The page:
Growing Poppies in Texas
Texas is a vast place with a wide range of environments and climates, but poppies can grow in most areas in either full sun or partial shade, depending on the variety.
Dozens of flowers share the common name “poppy,” most of which belong to the plant family Papaveraceae. Several poppy varieties are native to Texas, including the well-known Texas white prickly poppy (Argemone albiflora ssp. texana), but these are not the only types of poppies you’ll find growing in this state.
Also common are the annual California poppy (Eschscholzia californica) and the Flanders poppy (Papaver rhoeas), also called a red corn poppy, field poppy or red poppy.
Poppy Flowers Common in Texas
Poppies are among the most common wildflowers in Texas. Some are native, and some are common, although not actually native to the state.
Poppies Native to Texas
Texas native poppies include the white prickly poppy, the Mexican gold poppy and the Mexican tulip poppy.
The white prickly poppy includes various species in the Argemone genus, all of which are types of prickly poppies (sometimes spelled as one word, pricklypoppy).
Some of these sport “Texas” in their common name, including Argemone aurantiaca, called Texas prickly poppy, and the Texas white prickly poppy, also known as the Texas Bluestem prickly poppy. These are all prickly with leaves and stems that have fine hairs or outright thorns but may have extremely showy flowers. Some are annual, some are biennial and some have characteristics of both.
The Mexican gold poppy (Eschscholzia californica ssp. mexicana), an annual that grows about 2 feet tall, is also native to several other western states, including its namesake California but also New Mexico, Arizona and Nevada.
The Mexican tulip poppy (Hunnemannia fumariifolia) was not thought to be native to Texas until a stand was discovered in the Big Bend National Park in southwest Texas, according to the Lady Bird Johnson Wildflower Center. It is a perennial, about 18 inches high, with yellow flowers.
Other Poppies Common in Texas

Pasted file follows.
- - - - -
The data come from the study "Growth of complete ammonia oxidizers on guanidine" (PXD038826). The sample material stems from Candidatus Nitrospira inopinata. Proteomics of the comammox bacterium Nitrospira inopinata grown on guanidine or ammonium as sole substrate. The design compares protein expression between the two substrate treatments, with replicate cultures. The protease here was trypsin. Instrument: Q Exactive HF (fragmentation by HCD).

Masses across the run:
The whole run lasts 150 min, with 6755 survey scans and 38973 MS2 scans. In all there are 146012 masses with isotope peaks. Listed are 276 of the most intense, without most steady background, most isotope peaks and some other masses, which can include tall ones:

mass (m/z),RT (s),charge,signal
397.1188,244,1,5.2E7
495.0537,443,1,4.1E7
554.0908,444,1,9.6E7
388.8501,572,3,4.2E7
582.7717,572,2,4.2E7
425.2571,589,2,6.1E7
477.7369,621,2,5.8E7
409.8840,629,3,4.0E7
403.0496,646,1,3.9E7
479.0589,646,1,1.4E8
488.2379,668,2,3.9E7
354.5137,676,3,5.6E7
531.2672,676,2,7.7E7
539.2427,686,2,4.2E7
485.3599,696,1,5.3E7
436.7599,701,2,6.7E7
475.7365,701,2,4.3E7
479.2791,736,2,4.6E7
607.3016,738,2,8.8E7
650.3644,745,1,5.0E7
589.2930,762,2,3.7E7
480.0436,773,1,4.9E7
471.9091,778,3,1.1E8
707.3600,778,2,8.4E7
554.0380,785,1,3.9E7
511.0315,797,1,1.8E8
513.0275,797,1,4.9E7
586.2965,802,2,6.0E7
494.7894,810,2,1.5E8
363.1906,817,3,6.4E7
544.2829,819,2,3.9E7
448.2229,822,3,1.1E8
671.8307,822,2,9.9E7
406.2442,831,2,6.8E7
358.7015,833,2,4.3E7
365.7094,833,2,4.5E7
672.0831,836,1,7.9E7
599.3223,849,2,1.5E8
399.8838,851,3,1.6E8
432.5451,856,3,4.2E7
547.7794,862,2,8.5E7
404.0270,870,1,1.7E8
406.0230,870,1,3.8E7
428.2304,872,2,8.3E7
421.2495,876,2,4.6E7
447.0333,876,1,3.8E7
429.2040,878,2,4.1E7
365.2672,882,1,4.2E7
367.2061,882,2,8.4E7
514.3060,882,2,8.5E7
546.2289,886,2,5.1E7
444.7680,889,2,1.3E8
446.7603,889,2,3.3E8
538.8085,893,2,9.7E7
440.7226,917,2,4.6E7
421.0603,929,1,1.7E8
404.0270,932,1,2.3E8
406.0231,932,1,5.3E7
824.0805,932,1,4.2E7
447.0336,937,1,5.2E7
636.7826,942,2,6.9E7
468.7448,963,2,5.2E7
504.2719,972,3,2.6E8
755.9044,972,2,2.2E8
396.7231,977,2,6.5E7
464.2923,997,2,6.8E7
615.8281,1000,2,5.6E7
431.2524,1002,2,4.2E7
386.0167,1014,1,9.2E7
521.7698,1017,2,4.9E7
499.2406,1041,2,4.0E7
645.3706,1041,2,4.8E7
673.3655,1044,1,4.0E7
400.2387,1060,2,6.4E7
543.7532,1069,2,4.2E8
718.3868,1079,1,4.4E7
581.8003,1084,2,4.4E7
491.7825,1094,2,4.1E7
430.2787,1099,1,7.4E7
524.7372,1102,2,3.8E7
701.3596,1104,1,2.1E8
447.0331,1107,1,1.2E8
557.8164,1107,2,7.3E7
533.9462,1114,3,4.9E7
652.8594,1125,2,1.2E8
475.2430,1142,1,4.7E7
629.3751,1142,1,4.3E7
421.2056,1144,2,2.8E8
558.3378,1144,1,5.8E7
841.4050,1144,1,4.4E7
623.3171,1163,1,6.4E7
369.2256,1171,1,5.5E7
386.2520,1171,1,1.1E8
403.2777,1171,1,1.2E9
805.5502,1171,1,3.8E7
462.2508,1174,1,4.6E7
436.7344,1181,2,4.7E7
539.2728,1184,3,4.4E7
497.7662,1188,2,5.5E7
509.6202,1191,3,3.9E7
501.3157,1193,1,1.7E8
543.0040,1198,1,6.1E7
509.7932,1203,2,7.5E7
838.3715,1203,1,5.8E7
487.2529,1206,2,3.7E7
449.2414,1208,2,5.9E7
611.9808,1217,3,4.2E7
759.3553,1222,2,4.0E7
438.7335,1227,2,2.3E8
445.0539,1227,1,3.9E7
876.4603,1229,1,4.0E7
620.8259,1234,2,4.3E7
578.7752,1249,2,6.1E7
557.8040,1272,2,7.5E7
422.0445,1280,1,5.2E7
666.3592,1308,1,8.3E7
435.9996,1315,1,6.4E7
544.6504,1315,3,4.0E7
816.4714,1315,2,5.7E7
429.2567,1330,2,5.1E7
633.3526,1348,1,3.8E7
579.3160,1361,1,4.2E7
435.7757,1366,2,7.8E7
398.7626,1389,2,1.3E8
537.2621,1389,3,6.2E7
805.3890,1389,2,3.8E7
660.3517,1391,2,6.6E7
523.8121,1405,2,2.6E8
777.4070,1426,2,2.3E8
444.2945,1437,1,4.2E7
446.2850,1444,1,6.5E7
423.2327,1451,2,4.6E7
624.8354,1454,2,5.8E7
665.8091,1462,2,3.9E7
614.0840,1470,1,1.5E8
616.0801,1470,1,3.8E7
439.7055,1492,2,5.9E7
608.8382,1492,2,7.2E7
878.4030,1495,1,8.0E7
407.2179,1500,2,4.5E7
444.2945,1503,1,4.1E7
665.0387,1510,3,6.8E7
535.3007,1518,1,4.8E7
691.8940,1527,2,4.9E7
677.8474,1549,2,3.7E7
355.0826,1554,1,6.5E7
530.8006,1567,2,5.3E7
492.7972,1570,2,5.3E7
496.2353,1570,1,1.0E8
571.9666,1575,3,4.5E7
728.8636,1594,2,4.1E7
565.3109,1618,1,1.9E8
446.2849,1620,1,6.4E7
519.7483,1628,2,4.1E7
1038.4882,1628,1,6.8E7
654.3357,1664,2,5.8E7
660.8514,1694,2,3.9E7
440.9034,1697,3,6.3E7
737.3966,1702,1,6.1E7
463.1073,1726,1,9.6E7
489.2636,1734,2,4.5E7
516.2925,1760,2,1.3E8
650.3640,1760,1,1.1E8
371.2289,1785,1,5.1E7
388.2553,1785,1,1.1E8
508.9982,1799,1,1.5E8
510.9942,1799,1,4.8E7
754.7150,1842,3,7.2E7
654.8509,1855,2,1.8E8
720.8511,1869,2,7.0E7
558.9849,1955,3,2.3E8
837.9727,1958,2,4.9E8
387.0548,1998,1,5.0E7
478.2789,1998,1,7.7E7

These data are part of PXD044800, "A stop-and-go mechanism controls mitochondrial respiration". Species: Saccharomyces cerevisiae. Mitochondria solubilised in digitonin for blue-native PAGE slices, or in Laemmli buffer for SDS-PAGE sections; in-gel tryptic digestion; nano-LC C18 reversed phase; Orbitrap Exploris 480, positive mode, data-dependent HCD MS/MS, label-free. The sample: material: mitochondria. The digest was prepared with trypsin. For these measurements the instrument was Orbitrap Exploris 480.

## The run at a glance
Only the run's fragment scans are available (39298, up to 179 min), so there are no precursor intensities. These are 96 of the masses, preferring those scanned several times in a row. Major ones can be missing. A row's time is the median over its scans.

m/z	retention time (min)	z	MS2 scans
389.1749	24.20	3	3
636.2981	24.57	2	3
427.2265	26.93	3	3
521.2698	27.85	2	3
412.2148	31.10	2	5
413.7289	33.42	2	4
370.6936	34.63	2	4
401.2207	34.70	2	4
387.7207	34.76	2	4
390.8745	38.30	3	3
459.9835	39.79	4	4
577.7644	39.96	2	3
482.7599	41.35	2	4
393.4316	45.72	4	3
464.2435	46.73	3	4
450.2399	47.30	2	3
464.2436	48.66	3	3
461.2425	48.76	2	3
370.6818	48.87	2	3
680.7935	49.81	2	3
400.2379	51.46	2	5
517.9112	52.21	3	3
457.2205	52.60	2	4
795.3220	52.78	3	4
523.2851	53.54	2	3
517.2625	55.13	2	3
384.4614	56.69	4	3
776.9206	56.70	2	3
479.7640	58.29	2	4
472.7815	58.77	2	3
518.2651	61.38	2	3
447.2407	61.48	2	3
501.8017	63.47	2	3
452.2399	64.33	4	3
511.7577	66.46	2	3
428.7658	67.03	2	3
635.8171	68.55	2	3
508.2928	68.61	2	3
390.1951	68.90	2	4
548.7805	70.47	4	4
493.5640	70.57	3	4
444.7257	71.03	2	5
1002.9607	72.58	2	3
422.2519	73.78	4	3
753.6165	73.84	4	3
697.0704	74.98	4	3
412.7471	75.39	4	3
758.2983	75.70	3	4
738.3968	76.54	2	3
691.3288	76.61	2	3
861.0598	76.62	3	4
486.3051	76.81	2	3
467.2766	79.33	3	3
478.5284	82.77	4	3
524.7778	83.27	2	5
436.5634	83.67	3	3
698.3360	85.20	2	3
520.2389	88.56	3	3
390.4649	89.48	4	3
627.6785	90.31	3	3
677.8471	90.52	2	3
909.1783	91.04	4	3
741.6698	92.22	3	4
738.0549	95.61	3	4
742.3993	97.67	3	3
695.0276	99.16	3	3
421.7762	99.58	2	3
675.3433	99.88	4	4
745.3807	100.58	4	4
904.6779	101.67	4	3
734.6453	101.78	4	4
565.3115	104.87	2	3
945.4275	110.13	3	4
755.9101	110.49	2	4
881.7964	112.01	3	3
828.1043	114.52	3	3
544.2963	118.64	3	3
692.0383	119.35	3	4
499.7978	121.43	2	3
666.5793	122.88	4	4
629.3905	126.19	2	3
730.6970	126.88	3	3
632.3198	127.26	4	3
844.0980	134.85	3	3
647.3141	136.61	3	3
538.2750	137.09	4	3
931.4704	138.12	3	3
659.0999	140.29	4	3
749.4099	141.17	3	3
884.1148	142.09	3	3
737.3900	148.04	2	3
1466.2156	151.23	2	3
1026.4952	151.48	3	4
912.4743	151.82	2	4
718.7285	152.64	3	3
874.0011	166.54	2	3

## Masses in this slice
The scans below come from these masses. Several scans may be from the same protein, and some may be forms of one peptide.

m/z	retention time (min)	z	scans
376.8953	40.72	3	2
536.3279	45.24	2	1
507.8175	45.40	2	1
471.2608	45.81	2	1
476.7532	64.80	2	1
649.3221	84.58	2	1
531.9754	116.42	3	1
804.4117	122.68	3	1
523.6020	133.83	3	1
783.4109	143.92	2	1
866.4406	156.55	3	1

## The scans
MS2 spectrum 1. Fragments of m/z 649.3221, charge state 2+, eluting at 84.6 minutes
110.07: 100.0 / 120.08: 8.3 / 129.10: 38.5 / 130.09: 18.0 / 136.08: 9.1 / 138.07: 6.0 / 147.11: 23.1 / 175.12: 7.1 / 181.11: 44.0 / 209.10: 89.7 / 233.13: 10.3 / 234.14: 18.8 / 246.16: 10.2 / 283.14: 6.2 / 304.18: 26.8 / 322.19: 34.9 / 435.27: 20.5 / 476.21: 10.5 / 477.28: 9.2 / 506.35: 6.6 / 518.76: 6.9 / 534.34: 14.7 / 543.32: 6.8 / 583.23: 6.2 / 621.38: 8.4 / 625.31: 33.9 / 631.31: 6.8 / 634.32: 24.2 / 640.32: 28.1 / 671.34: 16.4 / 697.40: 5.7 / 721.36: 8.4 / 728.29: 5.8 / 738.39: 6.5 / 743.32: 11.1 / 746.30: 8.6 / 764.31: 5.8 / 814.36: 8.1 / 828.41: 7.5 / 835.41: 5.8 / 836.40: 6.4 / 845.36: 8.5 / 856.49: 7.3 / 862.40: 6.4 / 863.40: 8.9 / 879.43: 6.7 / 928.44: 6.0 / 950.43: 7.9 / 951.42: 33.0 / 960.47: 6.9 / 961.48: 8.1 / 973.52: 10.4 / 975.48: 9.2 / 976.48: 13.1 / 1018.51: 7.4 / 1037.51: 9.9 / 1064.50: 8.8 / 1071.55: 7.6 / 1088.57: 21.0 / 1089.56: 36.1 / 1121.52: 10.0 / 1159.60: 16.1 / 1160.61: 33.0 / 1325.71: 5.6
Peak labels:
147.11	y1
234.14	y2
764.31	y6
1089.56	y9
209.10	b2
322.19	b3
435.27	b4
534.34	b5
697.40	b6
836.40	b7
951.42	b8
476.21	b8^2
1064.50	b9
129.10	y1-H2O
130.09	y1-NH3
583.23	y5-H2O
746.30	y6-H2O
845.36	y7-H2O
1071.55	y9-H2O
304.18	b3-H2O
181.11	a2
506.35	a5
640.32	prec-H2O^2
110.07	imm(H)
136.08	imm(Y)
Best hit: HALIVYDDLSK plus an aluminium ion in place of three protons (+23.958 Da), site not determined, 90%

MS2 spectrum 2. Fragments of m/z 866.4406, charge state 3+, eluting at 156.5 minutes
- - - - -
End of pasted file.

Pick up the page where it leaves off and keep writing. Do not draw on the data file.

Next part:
You can also readily find the Flanders poppy under all its common names and the Shirley poppy, which is a cultivar of the Flanders poppy (Papaver rhoeas ‘Shirley Poppy’).
Texas A&M University reports that the red corn poppy is an annual native to Europe, although it now grows wild across the U.S. As its name suggests, it sports a red bloom featuring purplish centers.
Growing Poppies in Texas
There is no definitive guideline regarding growing poppies in Texas because Texas incorporates multiple climates and soil conditions, and the various varieties of poppies also have specific requirements. However, all poppies require well-draining soil.
Let’s consider the requirements of the most common poppies.
Because poppy seeds are tiny, plant poppies by mixing them with sand before sowing to help ensure an even spread.
Growing Red Corn Poppy
This poppy is an annual that blooms in the heat of summer in USDA hardiness zones 3 to 10. In general, poppies transplant poorly, so sow the seed in late fall or early spring directly into a garden bed that receives full sun.
There is no need to bury the seed deeply; just rake some soil over the seed and keep the soil moist until germination, which usually takes 7 to 10 days.
Poppies need little fertilizer and self-sow readily, so plants will likely continue to come back the next year and many years after. In fact, you may want to deadhead the flowers to avoid too many new plants each year.
Growing Prickly Poppy Varieties
Many areas of the U.S. provide information for home gardeners and commercial farmers on how to control prickly poppy, not how to cultivate it, since some species can be invasive, in particular the Mexican prickly poppy, according to the University of Florida IFAS Extension.
Prickly poppies have deep taproots and can reach 3 to 5 feet tall. It has naturalized in areas that have long, hot, dry seasons like much of Texas. It's a great pollinator, attracting bees as well as other critters such as flies and beetles.
As with most other poppy varieties, it transplants poorly due to its taproot, so scatter the seeds outside in fall or late spring in USDA zones 7 to 10. For fall plantings, you’ll have flowers in spring and then again in the fall for spring plantings.
Prickly poppies are good cut flowers with their showy, yellow blooms, which can be as large as 6 inches in diameter.
Again, the primary challenge when growing prickly poppy is managing its spread, so deadhead it before it produces seed and monitor your yard for stray seedlings.
- Aggie Horticulture: Red Corn Poppy/Flanders Poppy
- Texas A&M AgriLife Extension: Poppy
- Texas Highways: The 3 Best Places to See Poppies in Texas
- Lady Bird Johnson Wildflower Center: Hunnemannia fumariifolia
- Cornell University: Shirley Poppy
- University of Florida IFAS Extension: Mexican Prickly Poppy: Biology and Control
I garden in the Pacific North west, previously Hawaii where I had an avocado orchard. I have a Master Gardeners certificate here in Eugene, Oregon.